I still had plenty of the pink wool left, but probably not enough to make another full jacket for Shona. So I searched the book for something perhaps less demanding of yarn, and found myself contemplating the Pemberton Capelet.
Pemberton Capelet, Tam and Fingerless Mitts
After my experience with the Sinclair jacket, I was doubly careful about tension and dutifully worked a full square in stocking stitch. The pattern called for 6 stitches and 8 rows with size 9 needles over the lattice cable stitch, but how could I cable a tension square? I had six stitches and 8 rows to an inch over stocking stitch. It had to be fine, didn’t it? Of course it did. Ahem.
It had been a long time since I’d done any cabling, but Deb’s pattern was as usual crystal-clear and with my trusty row counter to help me I had no problems at all. I’d made life easier for myself by not using the textured yarn for the button bands, just for the ribbing at the hem and the collar. I was glad of this as having to cope with changing wool at each end of every row, as well as doing the cabling, would have been a step too far!
It all went quite smoothly and gradually a the cape took shape. When it was finished I tried it on Shona – and it did fit. Just. I have to say I’d have liked it to be a tiny bit more roomy – there’s hint of gape where the front edges join – and a little longer wouldn’t have hurt either. But it still looks great. Three contrasting mauve buttons and three crocheted loops later, and it had style.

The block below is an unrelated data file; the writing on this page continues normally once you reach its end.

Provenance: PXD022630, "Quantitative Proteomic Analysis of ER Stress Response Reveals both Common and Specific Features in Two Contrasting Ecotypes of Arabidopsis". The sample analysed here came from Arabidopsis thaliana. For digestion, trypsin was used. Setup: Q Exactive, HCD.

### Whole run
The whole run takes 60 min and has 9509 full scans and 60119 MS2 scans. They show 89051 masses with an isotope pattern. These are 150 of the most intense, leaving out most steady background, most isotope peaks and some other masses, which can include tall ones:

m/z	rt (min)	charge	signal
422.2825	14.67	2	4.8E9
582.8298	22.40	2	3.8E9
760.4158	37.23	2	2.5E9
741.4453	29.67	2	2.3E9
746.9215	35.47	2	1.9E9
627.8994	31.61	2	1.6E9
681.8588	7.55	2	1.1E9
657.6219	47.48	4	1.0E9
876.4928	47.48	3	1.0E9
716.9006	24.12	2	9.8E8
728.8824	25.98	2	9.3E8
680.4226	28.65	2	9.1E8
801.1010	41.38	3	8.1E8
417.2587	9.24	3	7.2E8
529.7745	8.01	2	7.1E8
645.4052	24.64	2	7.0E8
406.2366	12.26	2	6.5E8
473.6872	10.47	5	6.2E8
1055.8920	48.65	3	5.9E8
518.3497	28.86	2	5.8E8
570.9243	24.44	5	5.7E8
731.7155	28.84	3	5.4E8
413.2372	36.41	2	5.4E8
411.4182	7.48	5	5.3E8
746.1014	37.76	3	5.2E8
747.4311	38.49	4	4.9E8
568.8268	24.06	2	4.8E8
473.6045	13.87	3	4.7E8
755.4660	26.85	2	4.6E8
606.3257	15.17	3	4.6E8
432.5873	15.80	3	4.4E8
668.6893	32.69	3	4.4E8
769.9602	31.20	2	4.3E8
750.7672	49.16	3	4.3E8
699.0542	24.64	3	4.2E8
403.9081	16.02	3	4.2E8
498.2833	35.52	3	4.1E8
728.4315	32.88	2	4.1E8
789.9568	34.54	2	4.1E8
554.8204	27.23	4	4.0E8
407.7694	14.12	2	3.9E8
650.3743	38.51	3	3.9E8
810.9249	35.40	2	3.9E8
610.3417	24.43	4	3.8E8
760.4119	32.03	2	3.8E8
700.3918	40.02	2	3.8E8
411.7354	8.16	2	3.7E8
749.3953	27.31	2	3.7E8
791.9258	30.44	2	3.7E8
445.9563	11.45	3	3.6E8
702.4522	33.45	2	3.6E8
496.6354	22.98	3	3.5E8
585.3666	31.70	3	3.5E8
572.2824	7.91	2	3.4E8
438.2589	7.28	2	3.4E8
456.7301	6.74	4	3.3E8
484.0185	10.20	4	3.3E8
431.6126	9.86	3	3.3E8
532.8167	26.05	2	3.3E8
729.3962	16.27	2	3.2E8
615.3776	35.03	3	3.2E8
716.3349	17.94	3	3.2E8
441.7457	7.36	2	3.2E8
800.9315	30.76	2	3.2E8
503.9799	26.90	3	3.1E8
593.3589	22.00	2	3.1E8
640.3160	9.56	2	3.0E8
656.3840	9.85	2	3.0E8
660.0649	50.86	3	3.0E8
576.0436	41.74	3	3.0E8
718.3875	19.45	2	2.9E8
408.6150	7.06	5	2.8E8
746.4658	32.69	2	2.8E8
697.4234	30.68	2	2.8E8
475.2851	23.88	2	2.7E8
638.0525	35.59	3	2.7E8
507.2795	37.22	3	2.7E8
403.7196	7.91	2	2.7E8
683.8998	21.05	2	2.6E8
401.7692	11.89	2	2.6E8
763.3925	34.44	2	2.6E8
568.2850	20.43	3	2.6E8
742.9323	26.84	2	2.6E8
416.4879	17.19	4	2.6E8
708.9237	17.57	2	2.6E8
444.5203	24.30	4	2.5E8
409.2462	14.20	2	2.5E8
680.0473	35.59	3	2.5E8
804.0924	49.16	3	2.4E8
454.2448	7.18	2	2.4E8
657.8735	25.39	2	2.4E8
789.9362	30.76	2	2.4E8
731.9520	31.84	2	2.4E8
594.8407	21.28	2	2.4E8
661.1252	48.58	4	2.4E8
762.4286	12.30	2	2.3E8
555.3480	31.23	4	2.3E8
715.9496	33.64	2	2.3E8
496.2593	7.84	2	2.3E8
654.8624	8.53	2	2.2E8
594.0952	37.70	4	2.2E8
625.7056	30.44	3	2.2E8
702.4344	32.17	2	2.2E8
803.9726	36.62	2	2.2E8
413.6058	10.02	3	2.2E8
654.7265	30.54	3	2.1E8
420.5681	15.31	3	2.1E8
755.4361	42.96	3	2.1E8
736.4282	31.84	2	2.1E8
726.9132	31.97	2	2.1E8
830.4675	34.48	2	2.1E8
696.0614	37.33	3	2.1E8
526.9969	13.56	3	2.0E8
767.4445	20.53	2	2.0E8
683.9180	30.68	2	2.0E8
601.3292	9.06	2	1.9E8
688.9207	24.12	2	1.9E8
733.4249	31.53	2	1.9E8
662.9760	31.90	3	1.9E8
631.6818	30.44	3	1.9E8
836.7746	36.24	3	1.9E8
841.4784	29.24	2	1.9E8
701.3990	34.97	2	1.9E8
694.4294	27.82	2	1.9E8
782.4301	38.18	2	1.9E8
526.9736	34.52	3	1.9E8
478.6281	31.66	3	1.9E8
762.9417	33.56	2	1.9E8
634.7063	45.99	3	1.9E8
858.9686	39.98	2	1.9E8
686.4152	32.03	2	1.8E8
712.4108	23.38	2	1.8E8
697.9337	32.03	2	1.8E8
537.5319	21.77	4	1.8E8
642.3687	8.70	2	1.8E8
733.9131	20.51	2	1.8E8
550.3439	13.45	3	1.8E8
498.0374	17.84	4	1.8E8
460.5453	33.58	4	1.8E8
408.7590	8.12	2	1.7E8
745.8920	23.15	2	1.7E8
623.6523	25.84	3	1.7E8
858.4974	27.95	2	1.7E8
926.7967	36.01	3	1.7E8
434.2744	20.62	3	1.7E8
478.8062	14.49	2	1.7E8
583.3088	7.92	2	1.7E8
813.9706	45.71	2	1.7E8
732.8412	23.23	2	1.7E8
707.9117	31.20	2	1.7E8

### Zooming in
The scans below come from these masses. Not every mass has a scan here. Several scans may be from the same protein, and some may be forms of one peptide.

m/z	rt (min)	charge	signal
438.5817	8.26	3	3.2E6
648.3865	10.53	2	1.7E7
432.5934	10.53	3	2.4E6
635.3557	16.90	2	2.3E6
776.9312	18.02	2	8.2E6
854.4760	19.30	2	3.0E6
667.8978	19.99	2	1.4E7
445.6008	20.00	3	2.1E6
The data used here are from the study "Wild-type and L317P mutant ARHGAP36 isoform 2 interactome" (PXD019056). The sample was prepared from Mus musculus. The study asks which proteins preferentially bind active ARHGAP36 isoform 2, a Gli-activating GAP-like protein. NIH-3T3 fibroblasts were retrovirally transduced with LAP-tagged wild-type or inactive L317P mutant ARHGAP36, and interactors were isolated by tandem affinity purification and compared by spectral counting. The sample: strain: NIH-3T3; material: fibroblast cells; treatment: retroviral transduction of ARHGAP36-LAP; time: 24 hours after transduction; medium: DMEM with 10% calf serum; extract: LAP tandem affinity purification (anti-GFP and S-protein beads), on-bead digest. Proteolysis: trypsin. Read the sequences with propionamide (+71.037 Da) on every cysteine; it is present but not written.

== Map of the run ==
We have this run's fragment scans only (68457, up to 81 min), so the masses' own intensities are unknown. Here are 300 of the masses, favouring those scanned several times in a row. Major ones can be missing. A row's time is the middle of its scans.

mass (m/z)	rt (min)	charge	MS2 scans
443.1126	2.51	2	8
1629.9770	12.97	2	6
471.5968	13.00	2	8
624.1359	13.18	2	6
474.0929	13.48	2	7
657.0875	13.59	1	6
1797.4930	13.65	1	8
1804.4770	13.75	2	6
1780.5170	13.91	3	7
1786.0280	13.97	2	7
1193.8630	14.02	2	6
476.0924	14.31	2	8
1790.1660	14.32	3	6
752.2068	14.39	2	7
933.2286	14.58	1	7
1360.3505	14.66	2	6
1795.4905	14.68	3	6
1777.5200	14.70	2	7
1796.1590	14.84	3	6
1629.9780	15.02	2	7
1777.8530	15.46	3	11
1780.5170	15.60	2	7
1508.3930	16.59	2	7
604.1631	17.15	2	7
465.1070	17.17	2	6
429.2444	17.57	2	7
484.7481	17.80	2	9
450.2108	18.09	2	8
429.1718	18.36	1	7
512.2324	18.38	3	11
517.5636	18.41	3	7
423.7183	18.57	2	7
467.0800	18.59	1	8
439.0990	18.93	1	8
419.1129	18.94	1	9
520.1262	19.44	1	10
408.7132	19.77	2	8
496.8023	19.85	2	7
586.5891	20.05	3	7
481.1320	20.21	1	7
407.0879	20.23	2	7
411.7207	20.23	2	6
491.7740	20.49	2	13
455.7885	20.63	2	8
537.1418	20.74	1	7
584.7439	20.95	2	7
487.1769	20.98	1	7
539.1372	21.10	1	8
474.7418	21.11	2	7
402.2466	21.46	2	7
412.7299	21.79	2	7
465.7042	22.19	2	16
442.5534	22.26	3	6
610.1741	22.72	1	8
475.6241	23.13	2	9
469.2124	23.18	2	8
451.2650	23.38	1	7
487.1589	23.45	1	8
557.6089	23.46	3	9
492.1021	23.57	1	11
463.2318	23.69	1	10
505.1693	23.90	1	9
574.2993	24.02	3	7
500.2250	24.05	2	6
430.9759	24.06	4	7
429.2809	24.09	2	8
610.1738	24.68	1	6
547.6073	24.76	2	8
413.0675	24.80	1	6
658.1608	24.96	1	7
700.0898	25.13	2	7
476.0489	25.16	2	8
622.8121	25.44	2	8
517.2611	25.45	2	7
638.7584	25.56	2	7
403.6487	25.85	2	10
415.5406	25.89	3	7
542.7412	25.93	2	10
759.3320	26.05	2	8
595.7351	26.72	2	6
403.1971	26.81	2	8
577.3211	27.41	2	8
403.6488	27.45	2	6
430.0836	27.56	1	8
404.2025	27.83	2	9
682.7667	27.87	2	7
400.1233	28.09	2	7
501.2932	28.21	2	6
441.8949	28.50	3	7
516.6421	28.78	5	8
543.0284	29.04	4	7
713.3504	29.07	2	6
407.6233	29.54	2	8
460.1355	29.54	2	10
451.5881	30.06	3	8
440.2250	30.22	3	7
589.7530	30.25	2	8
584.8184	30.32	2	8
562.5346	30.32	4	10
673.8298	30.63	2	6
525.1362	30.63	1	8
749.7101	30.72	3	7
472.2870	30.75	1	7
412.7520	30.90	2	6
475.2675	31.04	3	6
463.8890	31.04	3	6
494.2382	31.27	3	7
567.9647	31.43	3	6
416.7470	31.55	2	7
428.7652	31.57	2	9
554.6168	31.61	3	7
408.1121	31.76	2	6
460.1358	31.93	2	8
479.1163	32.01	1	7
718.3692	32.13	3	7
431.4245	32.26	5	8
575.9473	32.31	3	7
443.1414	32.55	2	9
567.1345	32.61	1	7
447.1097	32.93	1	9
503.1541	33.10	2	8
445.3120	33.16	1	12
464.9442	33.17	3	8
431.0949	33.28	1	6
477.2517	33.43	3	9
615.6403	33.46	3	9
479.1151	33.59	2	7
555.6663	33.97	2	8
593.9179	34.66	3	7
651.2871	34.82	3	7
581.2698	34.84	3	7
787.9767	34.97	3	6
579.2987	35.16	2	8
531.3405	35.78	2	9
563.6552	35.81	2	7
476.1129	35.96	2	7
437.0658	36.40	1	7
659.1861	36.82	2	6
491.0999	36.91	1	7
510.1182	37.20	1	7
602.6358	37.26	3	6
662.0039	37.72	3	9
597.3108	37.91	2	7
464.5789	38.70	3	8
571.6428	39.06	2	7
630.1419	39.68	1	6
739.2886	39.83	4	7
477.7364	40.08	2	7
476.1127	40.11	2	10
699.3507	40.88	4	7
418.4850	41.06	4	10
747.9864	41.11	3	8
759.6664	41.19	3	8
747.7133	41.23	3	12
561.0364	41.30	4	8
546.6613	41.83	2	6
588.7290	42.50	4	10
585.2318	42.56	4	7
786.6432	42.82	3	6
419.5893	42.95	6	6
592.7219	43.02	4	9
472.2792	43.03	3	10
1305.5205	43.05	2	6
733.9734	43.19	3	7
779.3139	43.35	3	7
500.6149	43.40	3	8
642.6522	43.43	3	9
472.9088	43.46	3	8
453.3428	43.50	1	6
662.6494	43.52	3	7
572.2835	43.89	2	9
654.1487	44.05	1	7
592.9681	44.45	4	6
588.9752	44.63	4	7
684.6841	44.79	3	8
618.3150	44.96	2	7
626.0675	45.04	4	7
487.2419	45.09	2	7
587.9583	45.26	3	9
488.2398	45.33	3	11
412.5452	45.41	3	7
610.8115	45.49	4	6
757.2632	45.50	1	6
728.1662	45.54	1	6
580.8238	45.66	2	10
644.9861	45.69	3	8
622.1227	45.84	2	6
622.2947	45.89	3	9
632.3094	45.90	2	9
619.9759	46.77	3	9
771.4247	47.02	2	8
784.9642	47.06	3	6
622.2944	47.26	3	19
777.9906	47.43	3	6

Now – did I have enough yarn left to make the hat? It was worth a try.
The Tam comes in several variants: I chose the one with the ridge, which I thought gave it more structure. I followed the pattern carefully, using the smaller size needles (10) for the band and changing to the large needles (9) with the main colour.
After I’d done the main body of the hat up to the ridge, I stopped, puzzled. This was a tall hat! In fact, it was far too tall. And trying it around Shona’s head, it was also too tight. Bother.
So I went back to the pattern, did a few calculations, and enlarged it by 8 stitches to make it fit around Shona’s head. This meant that I had to adjust the 5th row – the increase row – to ensure that I still ended up with 90 stitches. I did two increases over every three stitches, and all was well. I also reduced the height of the hat by 6 rows, and once the crown was finished I found that this time it fit very well indeed. It just needed a pink flower button topped with another mauve button to finish it off.
And I still had some yarn left! Time for the fingerless mitts. These took no time at all, and very little yarn. In fact I extended the ribbing section by a couple of rows to make them a little longer. No problems with sizing here, they fit perfectly and are the perfect accessories for this slightly Victorian retro ensemble.
Thoughts on tension
So why did I have such problems with tension? Thinking about it, I think with the Sinclair jacket I should have gone up at least one needle size – possibly even two – and taken more care to get the tension exactly right. These little garments don’t have a lot of margin for error and one or two stitches either way do mean the difference between a good fit or too tight a fit.
The tension of the Pemberton Capelet was I think affected by my cabling technique. I did notice as I was knitting it the stitches seemed a bit tight on the needles. Usually I knit very evenly, not too tight, not too loose, but I think the complexity of the cabling meant that without realising it I pulled the yarn too tight. And of course I never checked the tension over the cabling…
But the real puzzle is the hat. I can understand the band being too tight, just like the newsboy cap, and I put that down to the Freya yarn not being a good match for the textured yarn originally used in the pattern. But how was it that the hat was so much too tall when on every other occasion the Jarol yarn knit up to size or even slightly too small? It’s a mystery.